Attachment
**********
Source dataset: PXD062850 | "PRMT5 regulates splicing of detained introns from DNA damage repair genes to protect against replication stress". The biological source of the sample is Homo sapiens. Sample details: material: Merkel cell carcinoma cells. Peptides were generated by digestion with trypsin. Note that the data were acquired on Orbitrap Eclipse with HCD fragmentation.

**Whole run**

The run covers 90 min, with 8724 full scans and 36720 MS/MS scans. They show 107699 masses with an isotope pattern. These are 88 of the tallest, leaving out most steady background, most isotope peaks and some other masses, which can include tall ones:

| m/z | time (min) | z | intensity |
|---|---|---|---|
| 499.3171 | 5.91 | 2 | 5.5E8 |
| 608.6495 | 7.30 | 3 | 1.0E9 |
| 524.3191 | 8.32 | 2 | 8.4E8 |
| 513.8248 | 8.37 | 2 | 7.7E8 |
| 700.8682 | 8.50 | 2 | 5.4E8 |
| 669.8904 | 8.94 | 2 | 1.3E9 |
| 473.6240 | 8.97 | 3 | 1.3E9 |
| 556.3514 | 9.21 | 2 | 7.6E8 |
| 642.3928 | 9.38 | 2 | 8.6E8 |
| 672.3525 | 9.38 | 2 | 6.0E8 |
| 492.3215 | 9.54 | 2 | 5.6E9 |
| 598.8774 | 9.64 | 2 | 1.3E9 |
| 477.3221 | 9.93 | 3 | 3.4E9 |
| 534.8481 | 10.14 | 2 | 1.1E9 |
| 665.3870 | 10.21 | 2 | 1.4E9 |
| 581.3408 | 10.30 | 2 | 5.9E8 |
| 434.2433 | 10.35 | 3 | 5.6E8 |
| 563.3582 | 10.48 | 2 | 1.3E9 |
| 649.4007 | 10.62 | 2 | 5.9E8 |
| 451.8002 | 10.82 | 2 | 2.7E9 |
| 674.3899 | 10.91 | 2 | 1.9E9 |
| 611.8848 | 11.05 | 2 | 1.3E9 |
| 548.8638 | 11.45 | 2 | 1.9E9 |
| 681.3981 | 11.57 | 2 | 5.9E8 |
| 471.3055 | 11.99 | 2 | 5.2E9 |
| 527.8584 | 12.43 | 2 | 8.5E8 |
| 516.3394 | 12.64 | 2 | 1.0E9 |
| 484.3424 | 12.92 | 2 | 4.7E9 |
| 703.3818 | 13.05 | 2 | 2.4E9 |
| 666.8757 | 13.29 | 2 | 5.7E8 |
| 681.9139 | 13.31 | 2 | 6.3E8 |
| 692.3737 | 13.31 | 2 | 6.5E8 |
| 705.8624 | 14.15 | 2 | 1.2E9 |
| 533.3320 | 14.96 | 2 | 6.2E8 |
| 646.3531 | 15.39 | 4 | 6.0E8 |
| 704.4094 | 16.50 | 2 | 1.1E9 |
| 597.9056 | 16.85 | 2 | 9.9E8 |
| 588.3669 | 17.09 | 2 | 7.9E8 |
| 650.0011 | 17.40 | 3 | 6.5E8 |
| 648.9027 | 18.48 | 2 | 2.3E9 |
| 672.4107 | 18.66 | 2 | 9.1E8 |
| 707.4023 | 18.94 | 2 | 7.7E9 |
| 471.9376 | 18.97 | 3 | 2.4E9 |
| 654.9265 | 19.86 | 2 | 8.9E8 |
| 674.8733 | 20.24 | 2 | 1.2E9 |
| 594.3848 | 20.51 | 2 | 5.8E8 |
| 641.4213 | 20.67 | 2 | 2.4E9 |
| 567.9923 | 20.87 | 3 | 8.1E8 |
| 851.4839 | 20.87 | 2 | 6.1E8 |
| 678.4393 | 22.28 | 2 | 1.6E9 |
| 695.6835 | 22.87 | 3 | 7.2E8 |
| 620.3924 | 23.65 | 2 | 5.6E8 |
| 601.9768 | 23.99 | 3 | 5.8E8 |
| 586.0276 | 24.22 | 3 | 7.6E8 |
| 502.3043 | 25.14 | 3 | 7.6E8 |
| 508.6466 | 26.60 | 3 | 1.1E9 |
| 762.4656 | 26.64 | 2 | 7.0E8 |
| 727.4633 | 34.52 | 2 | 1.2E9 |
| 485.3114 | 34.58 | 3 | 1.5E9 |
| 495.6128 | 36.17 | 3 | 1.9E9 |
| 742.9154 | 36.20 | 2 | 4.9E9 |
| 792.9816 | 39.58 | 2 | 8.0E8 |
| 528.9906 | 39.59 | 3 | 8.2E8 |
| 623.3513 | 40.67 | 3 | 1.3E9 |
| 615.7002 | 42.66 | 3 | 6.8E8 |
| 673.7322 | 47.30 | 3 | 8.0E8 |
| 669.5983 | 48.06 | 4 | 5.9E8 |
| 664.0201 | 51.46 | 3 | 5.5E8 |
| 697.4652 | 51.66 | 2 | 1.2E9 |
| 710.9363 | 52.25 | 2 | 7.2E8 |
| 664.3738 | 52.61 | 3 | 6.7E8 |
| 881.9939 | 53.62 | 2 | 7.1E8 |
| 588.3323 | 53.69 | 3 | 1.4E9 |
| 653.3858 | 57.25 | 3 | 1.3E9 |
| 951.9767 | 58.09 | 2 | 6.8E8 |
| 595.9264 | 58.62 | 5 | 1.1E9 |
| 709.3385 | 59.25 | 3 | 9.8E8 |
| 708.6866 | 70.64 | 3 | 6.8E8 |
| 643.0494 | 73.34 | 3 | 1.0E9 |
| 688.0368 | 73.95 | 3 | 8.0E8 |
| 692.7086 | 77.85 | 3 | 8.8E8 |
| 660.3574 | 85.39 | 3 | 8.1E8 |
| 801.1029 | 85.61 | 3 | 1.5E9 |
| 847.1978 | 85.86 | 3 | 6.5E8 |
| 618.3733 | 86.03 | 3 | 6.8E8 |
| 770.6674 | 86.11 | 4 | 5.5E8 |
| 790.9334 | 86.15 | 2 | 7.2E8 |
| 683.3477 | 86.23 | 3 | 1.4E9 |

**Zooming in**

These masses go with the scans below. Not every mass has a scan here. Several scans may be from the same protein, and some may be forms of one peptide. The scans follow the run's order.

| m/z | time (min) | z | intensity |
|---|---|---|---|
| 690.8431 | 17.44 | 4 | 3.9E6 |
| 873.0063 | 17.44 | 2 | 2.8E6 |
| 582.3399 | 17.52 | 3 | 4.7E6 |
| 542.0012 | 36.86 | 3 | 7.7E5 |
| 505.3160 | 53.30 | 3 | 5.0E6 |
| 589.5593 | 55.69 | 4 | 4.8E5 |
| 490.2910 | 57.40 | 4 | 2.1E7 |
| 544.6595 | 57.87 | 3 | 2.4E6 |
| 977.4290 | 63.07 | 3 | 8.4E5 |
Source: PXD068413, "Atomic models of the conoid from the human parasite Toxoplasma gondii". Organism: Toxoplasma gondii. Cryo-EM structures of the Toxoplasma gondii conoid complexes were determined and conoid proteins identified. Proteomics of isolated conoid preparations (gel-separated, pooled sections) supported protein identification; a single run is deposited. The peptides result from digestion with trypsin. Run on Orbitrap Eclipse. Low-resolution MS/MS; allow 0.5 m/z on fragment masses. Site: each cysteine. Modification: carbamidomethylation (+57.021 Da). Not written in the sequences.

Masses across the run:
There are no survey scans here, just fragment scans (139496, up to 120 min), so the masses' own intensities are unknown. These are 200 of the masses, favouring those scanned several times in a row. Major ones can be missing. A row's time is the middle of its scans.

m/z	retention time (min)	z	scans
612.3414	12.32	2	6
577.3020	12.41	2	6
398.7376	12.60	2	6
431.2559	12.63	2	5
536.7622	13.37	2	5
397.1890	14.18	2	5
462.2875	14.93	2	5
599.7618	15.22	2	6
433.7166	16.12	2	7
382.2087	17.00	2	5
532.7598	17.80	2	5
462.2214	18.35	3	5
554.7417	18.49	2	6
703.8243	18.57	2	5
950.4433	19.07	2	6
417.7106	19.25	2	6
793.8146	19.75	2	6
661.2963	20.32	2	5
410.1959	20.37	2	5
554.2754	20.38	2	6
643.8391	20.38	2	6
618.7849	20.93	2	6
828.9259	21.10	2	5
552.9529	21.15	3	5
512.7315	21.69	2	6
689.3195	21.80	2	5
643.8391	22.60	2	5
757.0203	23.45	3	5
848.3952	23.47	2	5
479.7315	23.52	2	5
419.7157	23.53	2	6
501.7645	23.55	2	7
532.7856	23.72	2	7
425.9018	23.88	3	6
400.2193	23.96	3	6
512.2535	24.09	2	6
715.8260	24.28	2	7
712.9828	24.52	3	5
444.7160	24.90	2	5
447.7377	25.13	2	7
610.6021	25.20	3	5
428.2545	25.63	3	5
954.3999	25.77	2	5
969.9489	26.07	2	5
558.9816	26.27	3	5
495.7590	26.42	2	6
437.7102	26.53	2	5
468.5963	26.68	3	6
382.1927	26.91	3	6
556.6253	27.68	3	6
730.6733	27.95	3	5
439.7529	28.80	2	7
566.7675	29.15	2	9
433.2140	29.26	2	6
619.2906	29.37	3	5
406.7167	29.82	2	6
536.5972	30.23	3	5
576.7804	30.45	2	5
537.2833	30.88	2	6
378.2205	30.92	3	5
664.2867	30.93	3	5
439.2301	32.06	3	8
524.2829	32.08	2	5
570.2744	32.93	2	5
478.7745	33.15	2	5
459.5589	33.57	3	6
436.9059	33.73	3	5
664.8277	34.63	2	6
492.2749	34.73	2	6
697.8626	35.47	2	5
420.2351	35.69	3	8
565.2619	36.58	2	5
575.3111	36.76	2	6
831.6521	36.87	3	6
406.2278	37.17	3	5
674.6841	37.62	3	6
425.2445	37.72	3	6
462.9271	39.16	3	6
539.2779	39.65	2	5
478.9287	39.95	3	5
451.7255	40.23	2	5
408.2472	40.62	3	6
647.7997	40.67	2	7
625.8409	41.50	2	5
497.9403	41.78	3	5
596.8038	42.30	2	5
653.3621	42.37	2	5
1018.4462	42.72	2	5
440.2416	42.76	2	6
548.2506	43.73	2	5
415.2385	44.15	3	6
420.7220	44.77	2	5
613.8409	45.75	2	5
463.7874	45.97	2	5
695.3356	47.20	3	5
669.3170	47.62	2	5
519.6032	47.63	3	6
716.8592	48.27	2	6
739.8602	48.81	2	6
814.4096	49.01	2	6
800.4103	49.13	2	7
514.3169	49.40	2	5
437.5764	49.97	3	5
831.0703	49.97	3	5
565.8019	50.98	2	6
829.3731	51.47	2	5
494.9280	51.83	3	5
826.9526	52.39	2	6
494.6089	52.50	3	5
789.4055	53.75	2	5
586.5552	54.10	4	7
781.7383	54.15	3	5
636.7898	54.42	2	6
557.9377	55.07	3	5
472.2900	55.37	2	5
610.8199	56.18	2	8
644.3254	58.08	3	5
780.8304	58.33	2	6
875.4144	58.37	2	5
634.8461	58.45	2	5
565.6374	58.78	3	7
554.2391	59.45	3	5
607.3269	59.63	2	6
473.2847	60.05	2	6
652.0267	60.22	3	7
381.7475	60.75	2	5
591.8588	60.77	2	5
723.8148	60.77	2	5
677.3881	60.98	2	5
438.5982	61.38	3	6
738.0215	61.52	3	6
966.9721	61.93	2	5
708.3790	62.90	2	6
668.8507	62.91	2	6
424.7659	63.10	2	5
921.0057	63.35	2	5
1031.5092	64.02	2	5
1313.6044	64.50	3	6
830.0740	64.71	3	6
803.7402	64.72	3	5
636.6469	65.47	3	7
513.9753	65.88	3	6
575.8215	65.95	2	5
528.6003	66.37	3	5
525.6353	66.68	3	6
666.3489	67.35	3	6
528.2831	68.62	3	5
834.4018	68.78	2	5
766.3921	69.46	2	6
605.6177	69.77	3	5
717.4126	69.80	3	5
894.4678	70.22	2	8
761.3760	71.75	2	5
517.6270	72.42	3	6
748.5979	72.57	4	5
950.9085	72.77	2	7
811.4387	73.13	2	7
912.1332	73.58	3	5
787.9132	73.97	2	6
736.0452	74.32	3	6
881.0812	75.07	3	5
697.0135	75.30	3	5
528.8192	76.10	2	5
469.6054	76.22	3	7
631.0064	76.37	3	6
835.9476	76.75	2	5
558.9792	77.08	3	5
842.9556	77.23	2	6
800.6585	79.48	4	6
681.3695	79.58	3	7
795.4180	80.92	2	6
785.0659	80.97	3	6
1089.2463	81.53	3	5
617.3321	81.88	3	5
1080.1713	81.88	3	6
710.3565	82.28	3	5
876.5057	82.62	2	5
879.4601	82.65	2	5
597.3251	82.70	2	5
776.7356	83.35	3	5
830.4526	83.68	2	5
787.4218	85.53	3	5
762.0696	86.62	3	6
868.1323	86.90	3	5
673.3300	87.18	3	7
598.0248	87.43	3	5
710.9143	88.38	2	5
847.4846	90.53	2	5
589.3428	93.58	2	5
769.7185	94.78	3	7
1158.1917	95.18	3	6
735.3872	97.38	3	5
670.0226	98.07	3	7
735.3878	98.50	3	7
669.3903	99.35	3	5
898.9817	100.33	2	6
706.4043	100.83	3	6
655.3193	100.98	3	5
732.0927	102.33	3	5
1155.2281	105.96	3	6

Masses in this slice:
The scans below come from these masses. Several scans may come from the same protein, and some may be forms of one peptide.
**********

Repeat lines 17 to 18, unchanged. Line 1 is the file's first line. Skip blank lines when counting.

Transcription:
| 598.8774 | 9.64 | 2 | 1.3E9 |
| 477.3221 | 9.93 | 3 | 3.4E9 |